What Start-Up Founders Should Learn From The World’s Best Poker Player

A Story About The Power Of Peer-to-Peer Learning

By: Feliks Eyser and Fedor Holz | May 9, 2019
Article originally posted on Medium

The Las Vegas sun usually glares brightly in July, but the casino playing

room is so dimly lit that only the poker table and the two remaining players are visible. When the dealer flips the turn card, it takes only a split second for Fedor Holz’ lightning-fast mind to realize what has happened. Holding a 7 and 8 of clubs in his hand, he hits a flush. That makes him the winner of the “Super High Roller” tournament in the World Series of Poker earning him 4.9 million USD in winnings. On top of that, the title makes him the highest ranking poker player in the world at the time. Fedor is 22 years old at the time.

Flashback to five years earlier. Fedor is an unimposing teenager, struggling at university. Below-average grades and lack of purpose make him drop out to travel the world. He plays a little poker on the side, but his results are underwhelming.

From Drop-out to World Champion

To understand this incredible transformation from unimpressive college drop- out to multi-millionaire world champion, our journey takes us to an unusual place in Canada.

Illustrations by Ariane Frida Sofie

Cherry Island is a private island, located 2 hours north of Toronto. After the boat drops you off and disappears, you don’t hear a sound apart from light breezes streaming through the trees and distant ripples from a waterfall. Right at the shore, you’ll hardly spot a luxurious cottage. It’s the only house on the entire island.

Fedor has invited a group of eight ambitious but unknown poker players to the island. He met them online and selected the ones he thought would best fit his mission: To learn from each other and improve their skills together. All the participants are skilled in different aspects of poker and willing to share their experiences, but none of them have had any significant success in poker yet.

The group spends four weeks on Cherry Island. They play, and play, and play. Thousands of online tournaments against other players. Hundreds of thousands of hands. Everyone is pushing their limits. When Fedor wakes up at 6 am, someone is already playing. When he goes to bed at 2 am, somebody else is still at it. The group lives and breathes poker. Sitting in the jacuzzi or at the dinner table, they discuss their games with the rest of the crew. In a constant stream of thousands of conversations, they learn from each other, sometimes discussing one single hand and sometimes taking apart game strategies or mathematical models. Eight intelligent perspectives merge into one combined steep learning curve for the group.

Four weeks later, something impressive had happened. Between them, the players had won almost 1 million USD, a number far higher than their wildest expectations. Even more remarkable: Less than three years after the retreat, nearly every participant of the “Cherry Island group” has reached the top 100 (or 0.0002%) in poker globally, with Fedor reaching number one in 2016. The combined cash winnings of the group today exceed more than 100 million USD.

It’s hard to believe that this is a coincidence. The story of Cherry Island is one of the best examples of the power of peer-to-peer learning and structured improvements through group reflection.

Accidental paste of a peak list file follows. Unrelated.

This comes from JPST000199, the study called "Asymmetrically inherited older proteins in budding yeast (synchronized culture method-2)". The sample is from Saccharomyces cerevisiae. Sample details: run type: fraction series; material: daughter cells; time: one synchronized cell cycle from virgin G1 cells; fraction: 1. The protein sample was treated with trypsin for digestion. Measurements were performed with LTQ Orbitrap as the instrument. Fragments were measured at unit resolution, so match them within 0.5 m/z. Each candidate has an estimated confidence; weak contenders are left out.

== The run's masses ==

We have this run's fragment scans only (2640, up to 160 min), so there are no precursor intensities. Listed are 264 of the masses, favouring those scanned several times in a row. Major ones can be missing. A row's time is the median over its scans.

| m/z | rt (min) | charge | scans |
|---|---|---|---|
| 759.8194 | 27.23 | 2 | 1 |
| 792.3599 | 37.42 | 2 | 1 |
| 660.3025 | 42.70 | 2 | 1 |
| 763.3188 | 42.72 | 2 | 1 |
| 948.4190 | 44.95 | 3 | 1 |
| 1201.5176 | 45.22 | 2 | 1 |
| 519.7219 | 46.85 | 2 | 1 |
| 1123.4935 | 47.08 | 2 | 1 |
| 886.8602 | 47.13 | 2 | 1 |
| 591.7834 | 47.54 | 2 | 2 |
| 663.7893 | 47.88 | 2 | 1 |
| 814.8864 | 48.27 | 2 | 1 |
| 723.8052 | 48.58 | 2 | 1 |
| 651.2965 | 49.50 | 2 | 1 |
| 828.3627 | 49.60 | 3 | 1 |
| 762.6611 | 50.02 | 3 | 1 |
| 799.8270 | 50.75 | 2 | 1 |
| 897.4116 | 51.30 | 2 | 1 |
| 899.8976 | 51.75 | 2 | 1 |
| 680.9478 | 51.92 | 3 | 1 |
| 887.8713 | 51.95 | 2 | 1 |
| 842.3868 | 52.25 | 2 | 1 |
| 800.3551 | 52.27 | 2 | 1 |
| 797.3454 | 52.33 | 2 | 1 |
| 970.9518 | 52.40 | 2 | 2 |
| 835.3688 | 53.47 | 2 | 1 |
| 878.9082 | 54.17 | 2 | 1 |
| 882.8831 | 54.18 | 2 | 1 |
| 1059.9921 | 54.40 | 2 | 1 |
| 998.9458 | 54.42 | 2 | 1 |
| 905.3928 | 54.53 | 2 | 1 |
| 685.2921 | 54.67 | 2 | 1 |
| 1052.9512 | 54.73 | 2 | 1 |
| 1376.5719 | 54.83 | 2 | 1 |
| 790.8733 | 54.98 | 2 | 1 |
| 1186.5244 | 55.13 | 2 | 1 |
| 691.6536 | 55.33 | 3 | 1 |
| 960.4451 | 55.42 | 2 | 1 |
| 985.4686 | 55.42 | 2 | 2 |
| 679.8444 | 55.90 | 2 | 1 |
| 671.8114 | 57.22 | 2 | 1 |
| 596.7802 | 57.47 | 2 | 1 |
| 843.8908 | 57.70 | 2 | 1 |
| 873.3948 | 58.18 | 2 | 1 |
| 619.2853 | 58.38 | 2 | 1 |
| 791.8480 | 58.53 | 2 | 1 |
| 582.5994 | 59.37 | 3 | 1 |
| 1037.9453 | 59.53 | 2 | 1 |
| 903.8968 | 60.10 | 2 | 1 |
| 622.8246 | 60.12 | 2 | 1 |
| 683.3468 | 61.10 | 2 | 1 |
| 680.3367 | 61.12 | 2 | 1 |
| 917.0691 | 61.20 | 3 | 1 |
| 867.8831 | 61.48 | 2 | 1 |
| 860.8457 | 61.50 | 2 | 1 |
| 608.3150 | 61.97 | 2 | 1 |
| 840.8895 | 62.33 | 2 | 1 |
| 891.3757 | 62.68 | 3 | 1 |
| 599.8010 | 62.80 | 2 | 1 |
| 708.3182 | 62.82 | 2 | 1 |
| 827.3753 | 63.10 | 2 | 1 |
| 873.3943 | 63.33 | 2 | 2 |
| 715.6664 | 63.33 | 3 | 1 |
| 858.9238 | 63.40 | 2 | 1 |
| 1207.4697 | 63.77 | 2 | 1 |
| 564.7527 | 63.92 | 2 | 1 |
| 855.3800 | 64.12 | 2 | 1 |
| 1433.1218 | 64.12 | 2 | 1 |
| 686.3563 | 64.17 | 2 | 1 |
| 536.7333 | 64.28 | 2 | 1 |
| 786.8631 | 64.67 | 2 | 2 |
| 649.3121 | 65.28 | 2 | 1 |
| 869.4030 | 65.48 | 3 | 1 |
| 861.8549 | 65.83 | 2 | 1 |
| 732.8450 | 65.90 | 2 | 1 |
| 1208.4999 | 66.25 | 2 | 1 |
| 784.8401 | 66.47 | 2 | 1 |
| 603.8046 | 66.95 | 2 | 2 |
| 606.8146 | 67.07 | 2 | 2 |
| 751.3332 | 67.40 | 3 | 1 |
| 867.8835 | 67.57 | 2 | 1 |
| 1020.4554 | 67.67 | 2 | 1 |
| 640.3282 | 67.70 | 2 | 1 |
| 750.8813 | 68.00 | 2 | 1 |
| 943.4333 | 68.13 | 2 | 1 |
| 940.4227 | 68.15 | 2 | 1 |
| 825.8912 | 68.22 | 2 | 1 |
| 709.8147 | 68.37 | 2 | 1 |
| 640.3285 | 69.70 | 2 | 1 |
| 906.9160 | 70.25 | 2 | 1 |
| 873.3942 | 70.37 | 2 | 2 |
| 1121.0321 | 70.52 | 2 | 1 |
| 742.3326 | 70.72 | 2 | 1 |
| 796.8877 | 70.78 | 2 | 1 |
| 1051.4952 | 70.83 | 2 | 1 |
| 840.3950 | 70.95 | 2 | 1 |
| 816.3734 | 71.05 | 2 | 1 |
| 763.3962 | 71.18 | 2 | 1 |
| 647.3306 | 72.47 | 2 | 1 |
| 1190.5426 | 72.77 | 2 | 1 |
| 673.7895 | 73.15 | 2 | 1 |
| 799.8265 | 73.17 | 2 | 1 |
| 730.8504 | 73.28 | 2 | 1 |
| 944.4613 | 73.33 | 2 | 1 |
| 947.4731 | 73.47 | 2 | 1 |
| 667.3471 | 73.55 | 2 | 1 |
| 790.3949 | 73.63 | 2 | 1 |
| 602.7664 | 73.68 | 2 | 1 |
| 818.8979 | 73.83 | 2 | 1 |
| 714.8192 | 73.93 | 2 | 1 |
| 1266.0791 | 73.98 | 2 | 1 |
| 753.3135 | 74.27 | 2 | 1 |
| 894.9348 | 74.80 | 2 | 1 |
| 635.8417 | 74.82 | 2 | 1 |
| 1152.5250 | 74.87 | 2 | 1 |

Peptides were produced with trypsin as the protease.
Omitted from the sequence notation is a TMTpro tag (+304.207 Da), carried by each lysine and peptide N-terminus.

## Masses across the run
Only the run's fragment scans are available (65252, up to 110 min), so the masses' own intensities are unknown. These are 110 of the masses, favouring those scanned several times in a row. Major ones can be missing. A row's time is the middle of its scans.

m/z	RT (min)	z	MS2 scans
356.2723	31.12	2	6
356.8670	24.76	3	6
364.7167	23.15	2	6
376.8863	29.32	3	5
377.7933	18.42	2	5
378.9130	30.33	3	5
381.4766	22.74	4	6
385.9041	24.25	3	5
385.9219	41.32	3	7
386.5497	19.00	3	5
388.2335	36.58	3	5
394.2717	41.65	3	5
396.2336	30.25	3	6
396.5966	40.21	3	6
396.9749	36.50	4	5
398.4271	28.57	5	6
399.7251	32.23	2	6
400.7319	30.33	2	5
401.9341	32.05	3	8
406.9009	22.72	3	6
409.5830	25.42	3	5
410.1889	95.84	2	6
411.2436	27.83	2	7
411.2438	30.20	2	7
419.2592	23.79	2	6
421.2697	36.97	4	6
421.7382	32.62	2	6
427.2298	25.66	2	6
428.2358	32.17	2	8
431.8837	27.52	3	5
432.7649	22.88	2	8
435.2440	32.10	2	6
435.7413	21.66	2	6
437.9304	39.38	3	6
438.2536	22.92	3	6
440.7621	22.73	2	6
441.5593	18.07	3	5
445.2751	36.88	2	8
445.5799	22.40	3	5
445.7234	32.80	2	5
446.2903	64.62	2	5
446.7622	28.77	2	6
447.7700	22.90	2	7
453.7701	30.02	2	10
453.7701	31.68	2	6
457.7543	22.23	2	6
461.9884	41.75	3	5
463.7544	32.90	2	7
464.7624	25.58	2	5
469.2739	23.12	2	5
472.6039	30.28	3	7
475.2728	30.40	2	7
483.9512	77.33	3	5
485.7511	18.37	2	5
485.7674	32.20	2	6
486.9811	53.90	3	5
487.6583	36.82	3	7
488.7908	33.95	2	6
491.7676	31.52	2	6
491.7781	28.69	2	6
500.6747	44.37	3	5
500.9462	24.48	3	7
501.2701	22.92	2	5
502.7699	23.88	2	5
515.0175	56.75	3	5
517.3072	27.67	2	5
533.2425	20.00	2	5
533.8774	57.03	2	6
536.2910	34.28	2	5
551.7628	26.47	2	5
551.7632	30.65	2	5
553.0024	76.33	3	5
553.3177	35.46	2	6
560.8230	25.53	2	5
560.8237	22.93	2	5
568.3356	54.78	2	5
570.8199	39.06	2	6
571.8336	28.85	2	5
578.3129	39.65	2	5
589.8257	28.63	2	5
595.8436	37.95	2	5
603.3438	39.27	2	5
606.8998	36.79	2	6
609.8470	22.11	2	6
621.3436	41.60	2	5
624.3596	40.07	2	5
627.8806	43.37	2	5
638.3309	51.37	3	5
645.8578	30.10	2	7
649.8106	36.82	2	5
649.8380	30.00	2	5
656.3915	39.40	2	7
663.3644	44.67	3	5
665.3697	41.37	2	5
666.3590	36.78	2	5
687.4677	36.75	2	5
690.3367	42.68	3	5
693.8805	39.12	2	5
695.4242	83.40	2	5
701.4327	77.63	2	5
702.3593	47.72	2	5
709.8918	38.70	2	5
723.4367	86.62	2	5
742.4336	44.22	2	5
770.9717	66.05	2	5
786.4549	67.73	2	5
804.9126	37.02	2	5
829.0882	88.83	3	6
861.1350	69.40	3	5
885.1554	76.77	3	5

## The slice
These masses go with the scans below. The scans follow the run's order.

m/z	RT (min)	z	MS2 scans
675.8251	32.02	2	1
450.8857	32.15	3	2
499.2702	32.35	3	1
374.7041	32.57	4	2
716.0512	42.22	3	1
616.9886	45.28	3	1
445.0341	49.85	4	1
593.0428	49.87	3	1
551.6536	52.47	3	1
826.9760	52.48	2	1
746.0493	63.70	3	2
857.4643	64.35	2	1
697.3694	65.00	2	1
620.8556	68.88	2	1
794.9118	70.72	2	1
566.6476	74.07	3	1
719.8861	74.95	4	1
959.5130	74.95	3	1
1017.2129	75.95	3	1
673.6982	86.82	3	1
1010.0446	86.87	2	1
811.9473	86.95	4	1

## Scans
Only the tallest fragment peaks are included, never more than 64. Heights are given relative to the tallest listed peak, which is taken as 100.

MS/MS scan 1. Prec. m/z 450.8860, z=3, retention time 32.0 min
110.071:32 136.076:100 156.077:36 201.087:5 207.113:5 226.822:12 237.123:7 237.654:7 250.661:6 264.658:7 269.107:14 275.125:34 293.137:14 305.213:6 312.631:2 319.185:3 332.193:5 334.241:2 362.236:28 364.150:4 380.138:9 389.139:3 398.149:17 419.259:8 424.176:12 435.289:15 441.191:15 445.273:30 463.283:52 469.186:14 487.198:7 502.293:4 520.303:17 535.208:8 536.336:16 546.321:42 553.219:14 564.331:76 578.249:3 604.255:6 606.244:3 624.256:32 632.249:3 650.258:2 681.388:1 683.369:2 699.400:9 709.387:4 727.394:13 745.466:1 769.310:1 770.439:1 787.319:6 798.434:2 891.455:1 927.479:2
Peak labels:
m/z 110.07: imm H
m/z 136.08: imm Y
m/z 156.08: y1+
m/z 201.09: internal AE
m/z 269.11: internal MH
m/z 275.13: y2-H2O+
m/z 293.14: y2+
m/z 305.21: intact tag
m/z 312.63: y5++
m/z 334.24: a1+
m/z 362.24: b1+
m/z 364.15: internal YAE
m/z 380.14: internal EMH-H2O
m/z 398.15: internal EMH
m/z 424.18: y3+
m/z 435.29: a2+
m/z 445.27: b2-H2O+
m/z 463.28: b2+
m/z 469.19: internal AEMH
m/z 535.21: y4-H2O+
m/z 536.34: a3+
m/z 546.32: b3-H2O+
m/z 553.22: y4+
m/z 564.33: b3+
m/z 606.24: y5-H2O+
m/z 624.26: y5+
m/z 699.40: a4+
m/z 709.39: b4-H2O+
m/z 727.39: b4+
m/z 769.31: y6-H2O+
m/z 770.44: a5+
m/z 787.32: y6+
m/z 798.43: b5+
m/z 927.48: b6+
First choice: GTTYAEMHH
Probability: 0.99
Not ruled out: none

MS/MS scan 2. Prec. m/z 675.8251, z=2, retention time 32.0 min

From Poker to Start-Up-Land

I first met Fedor when I asked him to speak for a small group of ambitious entrepreneurs in Frankfurt, Germany. Sitting in a bar between old whiskey

bottles and chesterfield sofas we discussed the similarities of poker and entrepreneurship.

Both disciplines can seem lonely. In poker, it’s every player for themselves. In entrepreneurship, you might have a co-founder or two, but in the end, the CEO-role can still feel solitary. “It’s lonely at the top,” they say. Success in start-up-land is a matter of countless decisions under high uncertainty, just like in poker. On top of that, you start to get biased and emotionally attached once you start playing. It’s impossible to observe your company from the outside once you’re working in it.

“It’s lonely at the top.”- anonymous first-time founder

That’s why — like in poker — in entrepreneurship, it’s so important to assemble a strong support team: By learning from each other’s perspectives and experiences you’ll personally grow much faster. Your personal growth will be the foundation of your start-up’s growth.

My Start-Up Support Team

When I scaled my marketing company Regio Helden from zero to over 300 employees, tens of millions in revenue, and ultimately exited it, I could also rely on the experiences and perspectives of eight great minds, almost working together as one.

I remember our first meeting like it was yesterday. Eight sleep deprived and ambitious internet entrepreneurs are sitting at a rickety IKEA table in a small meeting room in Berlin Mitte. The carpet is dark blue and covered with stains, but we couldn’t care less. Albert, the host of the meeting, is more concerned with the monthly growth of his e-commerce sales, than with office furniture. We’re meeting at night because we work all day. It’s hard to stay concentrated, but our thirst for knowledge (and supply of caffeine) keep us going. After Stephan shares an in-depth look into the latest growth hack for his online education product, I talk about the structural challenges of my sales organization. We go around the table and one after the other share our experiences on the topics. We challenge what we hear and offer our own perspectives. Like on Cherry Island, every member has different skills that they bring to the group. We talk for hours and share the most confidential insights. After an intense meeting, everyone goes to sleep a little bit smarter.